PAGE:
Blogger Finds The Beta Exit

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Google’s Blogger service has been running a couple of versions in parallel: the old Blogger they picked up from Pyra Labs, and the new beta built to replace it. The new Blogger has shed its beta tag and is ready for all those people who make blogging a New Year’s resolution.

Users of the Blogger service have a new and shiny version to play with, one that has dispensed with its beta label and has opened its doors to dreamers, demagogues, defiant teens, and more.

The process of getting from old Blogger to new Blogger seems to have taken ages, but in Internet time anything longer than a picosecond looks like an eternity. The developers have scrunched in plenty of features during the rebuilding period.

Anyone who has joined Blogger since November 16th has done so with a Google Account, and used the beta product. People with old Blogger accounts are being encouraged to make the switch to the fresh hotness of the new service.

Pete Hopkins wrote at Blogger Buzz about just a few of the features now available:

The new version of Blogger is metaphorically bursting with features, from the big guns like drag-and-drop template editing and post labels (which are perfect, by the way, for indexing the 131 historical figures you may have written about), to little polishes like a better-designed Dashboard or that you no longer need to solve a word verification CAPTCHA to post a comment on your own blog.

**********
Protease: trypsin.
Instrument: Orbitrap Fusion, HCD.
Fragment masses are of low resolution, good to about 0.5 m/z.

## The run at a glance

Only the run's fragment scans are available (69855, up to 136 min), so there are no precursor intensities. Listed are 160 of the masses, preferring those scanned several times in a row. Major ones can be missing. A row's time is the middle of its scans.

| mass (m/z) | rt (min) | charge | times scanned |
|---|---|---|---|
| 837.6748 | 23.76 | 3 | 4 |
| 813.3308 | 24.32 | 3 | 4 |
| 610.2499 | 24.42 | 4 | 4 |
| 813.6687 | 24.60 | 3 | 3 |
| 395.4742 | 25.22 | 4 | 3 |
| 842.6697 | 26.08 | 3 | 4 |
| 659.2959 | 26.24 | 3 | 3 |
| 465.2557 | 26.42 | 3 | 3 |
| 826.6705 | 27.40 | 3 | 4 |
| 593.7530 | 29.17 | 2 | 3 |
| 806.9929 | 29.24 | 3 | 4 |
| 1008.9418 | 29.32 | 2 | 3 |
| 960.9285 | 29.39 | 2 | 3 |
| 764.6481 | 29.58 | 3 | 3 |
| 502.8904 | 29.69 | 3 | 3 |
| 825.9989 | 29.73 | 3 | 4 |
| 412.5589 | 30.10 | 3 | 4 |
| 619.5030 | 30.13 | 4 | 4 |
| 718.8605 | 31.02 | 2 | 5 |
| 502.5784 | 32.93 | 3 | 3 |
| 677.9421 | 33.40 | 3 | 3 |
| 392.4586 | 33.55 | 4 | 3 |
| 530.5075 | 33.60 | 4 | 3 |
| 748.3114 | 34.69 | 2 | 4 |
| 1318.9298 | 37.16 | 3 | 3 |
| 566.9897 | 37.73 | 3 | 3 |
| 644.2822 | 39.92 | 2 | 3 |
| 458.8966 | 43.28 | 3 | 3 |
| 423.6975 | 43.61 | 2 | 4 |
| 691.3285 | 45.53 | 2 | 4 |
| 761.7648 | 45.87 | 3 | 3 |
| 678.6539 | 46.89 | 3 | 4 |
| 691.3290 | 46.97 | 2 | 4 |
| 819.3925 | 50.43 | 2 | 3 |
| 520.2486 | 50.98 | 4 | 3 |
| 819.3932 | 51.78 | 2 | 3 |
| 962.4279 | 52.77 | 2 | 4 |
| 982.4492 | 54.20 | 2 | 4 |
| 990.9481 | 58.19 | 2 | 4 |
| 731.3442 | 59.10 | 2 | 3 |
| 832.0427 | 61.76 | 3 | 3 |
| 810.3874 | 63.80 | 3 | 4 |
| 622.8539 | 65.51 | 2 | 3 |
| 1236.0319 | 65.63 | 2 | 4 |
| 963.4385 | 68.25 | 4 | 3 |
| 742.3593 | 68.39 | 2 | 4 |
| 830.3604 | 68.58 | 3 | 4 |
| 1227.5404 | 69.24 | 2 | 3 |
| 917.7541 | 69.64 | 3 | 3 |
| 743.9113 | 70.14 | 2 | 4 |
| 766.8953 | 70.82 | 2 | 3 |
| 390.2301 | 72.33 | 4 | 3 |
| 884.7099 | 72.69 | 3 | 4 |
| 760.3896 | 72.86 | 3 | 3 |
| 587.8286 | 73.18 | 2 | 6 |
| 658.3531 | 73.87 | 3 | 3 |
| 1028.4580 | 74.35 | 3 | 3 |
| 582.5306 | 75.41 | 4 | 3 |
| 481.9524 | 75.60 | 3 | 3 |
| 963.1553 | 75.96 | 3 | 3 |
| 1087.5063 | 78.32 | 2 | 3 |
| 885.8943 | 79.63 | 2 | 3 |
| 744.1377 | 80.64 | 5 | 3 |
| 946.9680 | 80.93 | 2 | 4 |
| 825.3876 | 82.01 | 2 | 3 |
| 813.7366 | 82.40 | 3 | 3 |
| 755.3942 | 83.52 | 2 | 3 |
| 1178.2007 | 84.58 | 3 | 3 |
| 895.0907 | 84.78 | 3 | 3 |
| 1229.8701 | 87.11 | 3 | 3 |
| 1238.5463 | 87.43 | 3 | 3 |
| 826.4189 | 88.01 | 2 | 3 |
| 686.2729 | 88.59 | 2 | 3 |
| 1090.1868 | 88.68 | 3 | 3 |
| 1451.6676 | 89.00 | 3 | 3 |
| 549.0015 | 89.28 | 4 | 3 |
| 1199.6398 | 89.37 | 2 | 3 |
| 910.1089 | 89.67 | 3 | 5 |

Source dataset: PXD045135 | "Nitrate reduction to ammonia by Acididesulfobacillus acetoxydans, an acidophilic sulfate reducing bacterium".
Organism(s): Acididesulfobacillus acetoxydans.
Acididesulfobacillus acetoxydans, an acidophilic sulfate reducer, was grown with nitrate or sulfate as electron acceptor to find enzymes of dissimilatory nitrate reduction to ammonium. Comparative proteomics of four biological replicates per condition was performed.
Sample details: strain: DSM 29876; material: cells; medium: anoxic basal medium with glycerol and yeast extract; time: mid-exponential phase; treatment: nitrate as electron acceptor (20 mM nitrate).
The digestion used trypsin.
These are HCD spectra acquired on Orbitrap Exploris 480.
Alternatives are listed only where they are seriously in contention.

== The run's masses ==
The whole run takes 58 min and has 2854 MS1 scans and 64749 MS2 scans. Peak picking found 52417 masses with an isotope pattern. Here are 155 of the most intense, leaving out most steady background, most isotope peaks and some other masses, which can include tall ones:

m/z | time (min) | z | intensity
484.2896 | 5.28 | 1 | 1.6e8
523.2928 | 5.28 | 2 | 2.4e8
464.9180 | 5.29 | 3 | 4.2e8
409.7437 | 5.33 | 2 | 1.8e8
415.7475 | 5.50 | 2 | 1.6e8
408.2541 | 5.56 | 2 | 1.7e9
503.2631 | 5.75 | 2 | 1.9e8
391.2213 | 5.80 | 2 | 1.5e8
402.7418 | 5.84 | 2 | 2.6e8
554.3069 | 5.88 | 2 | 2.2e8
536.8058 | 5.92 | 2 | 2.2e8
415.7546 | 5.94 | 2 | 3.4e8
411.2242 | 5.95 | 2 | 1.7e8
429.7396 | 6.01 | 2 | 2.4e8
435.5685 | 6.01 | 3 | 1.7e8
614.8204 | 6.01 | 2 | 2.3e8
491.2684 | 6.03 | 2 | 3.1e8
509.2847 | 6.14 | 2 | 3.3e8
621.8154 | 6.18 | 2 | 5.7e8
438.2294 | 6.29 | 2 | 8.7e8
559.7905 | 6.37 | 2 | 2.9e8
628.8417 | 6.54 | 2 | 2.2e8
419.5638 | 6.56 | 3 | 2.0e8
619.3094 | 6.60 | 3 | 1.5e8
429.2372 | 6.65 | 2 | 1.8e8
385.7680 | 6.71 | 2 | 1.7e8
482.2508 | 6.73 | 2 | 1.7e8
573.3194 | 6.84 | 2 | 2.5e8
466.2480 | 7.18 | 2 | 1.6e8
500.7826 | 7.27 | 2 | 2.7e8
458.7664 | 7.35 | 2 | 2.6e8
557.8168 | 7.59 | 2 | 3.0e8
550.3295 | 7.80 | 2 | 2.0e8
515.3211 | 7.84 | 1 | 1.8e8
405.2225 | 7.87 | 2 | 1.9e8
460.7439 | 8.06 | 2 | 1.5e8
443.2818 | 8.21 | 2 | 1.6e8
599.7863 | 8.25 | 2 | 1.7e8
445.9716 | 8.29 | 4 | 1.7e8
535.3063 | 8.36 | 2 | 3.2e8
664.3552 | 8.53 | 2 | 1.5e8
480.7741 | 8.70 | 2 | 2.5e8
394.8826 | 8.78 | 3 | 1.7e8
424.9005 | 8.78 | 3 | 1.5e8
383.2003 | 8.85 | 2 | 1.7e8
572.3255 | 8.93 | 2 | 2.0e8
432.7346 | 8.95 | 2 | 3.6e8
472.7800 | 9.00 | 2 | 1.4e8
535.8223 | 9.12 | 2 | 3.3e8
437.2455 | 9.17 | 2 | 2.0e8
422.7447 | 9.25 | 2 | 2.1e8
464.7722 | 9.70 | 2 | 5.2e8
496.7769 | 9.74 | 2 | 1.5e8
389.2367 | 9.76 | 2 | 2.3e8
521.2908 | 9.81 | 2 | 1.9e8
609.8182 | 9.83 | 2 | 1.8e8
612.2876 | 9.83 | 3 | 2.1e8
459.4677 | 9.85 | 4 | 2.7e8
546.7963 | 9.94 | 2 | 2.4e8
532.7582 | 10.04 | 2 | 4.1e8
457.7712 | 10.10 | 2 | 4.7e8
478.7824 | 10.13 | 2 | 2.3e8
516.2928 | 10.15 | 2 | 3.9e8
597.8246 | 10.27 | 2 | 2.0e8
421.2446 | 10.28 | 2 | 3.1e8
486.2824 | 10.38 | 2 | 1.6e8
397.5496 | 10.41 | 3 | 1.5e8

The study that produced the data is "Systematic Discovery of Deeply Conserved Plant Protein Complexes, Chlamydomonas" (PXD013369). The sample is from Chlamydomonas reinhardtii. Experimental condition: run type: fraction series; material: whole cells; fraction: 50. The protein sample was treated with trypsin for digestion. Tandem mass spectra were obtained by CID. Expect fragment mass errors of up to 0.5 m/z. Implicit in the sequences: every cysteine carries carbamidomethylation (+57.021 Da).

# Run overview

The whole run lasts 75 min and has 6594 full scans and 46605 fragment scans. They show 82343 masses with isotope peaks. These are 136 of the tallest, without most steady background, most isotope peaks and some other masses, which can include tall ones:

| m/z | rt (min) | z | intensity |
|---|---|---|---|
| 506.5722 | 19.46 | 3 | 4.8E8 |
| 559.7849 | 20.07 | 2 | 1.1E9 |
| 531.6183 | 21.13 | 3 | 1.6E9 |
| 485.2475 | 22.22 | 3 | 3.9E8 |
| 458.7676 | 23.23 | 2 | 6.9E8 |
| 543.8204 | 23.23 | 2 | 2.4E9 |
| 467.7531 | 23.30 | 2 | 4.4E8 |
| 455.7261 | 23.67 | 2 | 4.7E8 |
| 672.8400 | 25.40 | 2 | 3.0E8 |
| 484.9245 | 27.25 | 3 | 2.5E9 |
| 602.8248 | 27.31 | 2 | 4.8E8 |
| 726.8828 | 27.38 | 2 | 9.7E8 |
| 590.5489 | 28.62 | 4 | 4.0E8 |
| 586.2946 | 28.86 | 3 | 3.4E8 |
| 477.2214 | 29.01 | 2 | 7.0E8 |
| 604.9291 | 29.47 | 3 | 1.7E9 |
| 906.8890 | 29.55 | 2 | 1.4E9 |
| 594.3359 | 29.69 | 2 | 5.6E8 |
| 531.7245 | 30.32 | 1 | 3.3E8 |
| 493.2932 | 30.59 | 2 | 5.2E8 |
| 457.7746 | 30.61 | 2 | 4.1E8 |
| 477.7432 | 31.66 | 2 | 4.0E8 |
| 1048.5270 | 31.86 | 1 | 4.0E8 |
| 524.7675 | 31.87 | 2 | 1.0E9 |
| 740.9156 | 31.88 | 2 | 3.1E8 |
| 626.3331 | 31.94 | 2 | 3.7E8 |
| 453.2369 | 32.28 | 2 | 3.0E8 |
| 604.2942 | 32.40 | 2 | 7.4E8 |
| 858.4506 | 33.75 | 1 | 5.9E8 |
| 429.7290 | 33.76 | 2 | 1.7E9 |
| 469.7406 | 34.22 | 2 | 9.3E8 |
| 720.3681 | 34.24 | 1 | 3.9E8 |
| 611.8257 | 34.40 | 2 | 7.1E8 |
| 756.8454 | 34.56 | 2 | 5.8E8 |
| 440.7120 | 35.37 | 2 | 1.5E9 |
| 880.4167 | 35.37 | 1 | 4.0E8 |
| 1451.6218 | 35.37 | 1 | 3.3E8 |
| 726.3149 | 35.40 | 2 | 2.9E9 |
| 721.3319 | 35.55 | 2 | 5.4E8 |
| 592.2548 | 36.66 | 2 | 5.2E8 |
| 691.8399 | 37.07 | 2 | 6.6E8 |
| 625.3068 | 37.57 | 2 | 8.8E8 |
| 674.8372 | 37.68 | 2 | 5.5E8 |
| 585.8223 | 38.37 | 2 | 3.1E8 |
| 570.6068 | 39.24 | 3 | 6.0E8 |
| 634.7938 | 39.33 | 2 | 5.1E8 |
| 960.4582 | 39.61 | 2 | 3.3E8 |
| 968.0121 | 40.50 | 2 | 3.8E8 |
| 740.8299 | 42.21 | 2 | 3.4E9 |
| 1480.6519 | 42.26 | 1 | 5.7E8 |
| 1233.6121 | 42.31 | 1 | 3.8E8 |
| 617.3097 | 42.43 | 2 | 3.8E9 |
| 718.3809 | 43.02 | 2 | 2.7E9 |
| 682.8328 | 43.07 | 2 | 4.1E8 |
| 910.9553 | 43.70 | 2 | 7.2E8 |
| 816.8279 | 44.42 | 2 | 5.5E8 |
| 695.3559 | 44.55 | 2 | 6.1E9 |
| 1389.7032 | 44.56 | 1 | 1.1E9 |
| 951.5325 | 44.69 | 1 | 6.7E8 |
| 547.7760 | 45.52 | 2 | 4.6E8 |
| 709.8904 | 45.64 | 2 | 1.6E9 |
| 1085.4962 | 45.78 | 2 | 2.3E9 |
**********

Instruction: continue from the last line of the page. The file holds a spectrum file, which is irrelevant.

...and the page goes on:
We’re excited about the new version of Blogger, both for what it can do now (which also includes access control for blogs and better input fields for post dates) and what we’ll add to it in the future, now that we have a new, stable, powerful infrastructure to work with.

Users can create a private blog, where only designated readers can view it. Blogger also has expanded feed capabilities, with choices to publish in Atom 1.0 or RSS 2.0 formats. A blogger can set feeds for the entire blog, and for all comments or per-post comments as desired.

They removed a couple of annoying features, by taking away the CAPTCHA requirement for a blogger to comment on his blog, and by enabling instant updating when a new post is created or settings are changed; say goodbye to the “Publishing…” spinner, as the developers noted in the Blogger tour.

Blogger’s mobile features allow the journeying blogger to post text and images directly from a mobile device to a blog. Also, one can record an audio message on a mobile, post it to the blog, and it will be available as a .mp3 file to blog visitors.

What the new Blogger can’t do is make you post on a regular basis. The features are in place to support a newfound blogging habit, but the real transition to blogging comes from within. And there’s always Jason Calacanis’ advice on becoming an A-list blogging superstar:

‘Want to be an A-list blogger? Go to Techmeme. Look for the top three stories. Write about them every day. Go to the blogs of the other people who are writing about these stories and comment. Do this every day and attend every conference going. And you’ll be an A-lister. Write once every two weeks and wonder why you aren’t an A-lister.

“Blogging is the biggest meritocracy in the world. It’s not broken. You don’t rank? It’s because you suck. How well you do is up to you.”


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David Utter is a staff writer for WebProNews covering technology and business.

Blogger Finds The Beta Exit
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